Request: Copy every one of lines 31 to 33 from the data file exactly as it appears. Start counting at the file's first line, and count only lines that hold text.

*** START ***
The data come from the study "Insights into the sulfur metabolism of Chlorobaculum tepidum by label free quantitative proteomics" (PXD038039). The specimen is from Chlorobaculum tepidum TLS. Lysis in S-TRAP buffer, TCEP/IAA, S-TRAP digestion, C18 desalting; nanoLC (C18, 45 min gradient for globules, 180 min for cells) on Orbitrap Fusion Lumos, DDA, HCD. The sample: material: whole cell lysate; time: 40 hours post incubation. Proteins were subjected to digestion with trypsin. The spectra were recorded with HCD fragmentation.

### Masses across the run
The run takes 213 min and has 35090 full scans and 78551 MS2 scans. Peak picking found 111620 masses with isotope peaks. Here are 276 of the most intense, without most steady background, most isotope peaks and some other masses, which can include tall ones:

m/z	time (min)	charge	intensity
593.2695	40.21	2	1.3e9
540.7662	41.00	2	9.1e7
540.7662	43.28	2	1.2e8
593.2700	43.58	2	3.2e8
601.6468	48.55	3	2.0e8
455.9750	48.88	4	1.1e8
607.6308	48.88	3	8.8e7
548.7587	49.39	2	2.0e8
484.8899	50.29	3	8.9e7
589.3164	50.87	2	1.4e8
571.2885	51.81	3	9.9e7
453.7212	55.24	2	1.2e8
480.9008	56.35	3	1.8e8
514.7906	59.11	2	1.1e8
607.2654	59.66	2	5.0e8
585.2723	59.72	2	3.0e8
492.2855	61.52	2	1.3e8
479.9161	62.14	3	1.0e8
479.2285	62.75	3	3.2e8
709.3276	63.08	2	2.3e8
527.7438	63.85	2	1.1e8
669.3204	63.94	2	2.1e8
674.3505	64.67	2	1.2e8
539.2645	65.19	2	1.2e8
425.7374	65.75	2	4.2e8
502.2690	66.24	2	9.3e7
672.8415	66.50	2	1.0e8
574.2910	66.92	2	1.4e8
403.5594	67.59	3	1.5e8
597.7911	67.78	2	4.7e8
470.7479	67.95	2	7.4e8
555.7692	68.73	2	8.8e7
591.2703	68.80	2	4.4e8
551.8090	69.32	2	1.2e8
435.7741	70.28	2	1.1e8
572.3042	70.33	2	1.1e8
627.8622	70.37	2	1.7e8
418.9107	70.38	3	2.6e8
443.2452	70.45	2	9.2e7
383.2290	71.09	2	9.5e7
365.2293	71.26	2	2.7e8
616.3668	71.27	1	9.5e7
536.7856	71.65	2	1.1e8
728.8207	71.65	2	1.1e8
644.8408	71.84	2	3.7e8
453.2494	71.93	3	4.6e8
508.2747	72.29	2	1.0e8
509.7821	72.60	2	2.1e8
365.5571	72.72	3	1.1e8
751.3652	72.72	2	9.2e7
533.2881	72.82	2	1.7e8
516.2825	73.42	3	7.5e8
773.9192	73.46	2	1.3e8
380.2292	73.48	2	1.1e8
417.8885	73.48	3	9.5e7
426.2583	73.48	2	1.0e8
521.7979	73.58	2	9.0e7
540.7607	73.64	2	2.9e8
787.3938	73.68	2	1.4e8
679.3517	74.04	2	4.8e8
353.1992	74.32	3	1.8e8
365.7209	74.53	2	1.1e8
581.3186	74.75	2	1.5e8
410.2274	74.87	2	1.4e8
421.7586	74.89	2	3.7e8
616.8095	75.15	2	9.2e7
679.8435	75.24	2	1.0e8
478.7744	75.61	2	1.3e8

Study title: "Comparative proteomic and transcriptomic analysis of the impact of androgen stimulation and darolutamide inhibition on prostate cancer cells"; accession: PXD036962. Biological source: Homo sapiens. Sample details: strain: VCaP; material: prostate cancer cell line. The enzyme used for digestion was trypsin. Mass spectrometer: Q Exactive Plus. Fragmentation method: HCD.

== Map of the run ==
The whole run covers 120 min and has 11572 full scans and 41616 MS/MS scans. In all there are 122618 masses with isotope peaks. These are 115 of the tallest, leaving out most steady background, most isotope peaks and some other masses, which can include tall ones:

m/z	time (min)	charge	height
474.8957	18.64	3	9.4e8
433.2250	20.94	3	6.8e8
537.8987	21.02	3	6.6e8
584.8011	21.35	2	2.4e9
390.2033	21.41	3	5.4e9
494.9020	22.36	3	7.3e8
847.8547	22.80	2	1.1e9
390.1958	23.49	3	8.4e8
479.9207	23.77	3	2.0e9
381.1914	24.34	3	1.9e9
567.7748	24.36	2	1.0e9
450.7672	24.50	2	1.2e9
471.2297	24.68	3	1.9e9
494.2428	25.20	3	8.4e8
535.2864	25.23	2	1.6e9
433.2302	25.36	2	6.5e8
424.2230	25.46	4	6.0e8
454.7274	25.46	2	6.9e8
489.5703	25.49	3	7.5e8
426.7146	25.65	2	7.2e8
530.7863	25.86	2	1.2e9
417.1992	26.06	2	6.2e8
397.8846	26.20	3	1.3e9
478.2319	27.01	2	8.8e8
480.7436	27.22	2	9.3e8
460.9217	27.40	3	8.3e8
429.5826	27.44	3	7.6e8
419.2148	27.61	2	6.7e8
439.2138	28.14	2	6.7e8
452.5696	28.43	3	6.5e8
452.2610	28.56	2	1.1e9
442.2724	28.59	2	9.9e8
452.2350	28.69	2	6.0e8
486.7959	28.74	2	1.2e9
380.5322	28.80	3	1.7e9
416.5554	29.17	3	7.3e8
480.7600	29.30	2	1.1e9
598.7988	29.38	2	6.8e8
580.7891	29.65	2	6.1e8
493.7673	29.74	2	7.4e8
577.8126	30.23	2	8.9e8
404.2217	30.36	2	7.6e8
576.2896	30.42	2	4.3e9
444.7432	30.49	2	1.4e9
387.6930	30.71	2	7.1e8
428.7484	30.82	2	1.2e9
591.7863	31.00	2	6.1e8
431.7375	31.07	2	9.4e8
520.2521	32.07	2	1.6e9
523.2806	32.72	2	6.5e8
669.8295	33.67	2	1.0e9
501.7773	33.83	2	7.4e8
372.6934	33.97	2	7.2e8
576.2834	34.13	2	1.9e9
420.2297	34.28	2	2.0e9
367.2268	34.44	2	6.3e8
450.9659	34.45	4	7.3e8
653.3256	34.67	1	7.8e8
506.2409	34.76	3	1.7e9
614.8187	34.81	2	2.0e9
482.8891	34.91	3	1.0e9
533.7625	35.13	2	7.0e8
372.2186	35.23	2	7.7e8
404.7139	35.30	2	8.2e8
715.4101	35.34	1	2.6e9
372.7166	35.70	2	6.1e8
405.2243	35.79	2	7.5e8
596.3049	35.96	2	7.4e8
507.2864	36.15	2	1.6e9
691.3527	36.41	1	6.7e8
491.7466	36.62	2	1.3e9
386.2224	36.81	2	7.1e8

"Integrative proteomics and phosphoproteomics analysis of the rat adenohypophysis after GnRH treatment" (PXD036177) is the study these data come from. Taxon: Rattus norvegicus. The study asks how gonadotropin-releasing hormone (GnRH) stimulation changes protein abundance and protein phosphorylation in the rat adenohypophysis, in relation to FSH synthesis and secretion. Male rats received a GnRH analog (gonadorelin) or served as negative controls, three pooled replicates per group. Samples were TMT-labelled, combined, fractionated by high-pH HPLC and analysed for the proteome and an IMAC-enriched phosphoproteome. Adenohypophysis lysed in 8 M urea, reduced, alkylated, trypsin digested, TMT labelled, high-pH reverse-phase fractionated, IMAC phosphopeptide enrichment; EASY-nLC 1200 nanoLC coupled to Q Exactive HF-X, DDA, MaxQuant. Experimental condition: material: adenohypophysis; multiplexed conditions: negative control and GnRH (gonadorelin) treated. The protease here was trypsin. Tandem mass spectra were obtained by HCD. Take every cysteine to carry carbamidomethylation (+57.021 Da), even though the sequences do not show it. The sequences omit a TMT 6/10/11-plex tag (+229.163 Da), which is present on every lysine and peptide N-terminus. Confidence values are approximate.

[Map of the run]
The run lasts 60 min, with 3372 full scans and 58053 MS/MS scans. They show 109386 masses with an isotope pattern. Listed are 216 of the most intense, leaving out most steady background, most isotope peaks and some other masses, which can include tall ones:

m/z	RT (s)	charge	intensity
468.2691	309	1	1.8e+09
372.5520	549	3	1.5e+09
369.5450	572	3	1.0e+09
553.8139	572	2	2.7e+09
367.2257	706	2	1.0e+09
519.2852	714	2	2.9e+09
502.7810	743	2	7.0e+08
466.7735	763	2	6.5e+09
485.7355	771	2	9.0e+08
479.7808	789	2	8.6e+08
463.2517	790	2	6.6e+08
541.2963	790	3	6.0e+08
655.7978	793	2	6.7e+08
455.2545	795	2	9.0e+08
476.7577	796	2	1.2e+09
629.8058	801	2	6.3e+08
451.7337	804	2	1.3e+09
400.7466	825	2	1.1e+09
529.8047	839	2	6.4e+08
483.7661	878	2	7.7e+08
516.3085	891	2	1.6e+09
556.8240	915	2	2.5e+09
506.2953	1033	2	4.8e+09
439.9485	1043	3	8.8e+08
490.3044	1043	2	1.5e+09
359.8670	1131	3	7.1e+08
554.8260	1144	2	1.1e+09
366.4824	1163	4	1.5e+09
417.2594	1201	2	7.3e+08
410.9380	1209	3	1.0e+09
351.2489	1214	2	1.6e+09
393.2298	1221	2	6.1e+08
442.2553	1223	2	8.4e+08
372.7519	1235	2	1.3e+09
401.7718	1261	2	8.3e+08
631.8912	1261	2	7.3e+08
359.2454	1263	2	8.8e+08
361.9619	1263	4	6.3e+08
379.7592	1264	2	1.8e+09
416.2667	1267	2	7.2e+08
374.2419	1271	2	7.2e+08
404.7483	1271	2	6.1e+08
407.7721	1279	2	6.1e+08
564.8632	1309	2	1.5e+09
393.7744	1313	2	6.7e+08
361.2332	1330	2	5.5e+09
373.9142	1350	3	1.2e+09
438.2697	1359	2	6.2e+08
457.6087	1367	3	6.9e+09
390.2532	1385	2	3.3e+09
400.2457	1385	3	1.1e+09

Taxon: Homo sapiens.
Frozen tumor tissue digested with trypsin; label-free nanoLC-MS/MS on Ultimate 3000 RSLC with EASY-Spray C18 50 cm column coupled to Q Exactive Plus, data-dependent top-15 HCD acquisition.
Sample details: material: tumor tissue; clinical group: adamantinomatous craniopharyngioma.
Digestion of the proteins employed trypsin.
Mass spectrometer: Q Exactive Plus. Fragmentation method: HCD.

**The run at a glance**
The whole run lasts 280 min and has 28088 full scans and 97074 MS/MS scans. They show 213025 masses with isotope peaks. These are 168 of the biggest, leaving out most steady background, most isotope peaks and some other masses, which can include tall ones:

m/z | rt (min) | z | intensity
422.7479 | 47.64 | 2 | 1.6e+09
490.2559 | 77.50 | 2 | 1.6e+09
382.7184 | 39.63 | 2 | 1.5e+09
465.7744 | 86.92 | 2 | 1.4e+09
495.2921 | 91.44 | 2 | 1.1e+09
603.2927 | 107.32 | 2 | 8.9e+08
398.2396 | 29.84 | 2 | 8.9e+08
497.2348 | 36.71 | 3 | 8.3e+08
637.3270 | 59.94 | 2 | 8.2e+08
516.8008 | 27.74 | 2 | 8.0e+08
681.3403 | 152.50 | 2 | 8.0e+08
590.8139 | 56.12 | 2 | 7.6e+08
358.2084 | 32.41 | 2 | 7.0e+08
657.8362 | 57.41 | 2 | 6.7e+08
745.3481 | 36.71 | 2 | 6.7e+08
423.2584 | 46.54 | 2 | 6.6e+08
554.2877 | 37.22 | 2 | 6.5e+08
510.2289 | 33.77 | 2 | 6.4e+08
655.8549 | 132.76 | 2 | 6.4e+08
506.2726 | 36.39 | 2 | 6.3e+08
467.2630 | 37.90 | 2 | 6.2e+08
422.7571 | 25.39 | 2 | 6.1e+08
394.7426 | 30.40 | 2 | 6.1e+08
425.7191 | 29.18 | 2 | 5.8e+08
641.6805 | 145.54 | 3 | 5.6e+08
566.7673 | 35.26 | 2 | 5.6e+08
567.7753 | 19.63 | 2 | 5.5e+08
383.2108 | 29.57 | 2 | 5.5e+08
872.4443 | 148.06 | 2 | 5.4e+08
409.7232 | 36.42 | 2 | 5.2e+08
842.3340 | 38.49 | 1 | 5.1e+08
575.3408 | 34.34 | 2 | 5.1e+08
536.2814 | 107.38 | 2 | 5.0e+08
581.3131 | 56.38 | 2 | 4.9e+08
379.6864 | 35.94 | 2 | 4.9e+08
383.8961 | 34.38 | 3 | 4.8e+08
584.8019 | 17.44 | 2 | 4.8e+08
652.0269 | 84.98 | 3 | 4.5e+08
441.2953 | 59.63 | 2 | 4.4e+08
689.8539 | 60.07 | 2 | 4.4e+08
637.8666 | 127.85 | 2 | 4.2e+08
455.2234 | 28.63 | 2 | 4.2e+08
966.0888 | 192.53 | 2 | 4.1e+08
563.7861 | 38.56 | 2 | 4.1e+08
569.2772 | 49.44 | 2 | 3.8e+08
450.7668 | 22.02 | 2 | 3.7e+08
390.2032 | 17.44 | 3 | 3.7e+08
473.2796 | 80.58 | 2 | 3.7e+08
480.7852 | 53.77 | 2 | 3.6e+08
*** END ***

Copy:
672.8415	66.50	2	1.0e8
574.2910	66.92	2	1.4e8
403.5594	67.59	3	1.5e8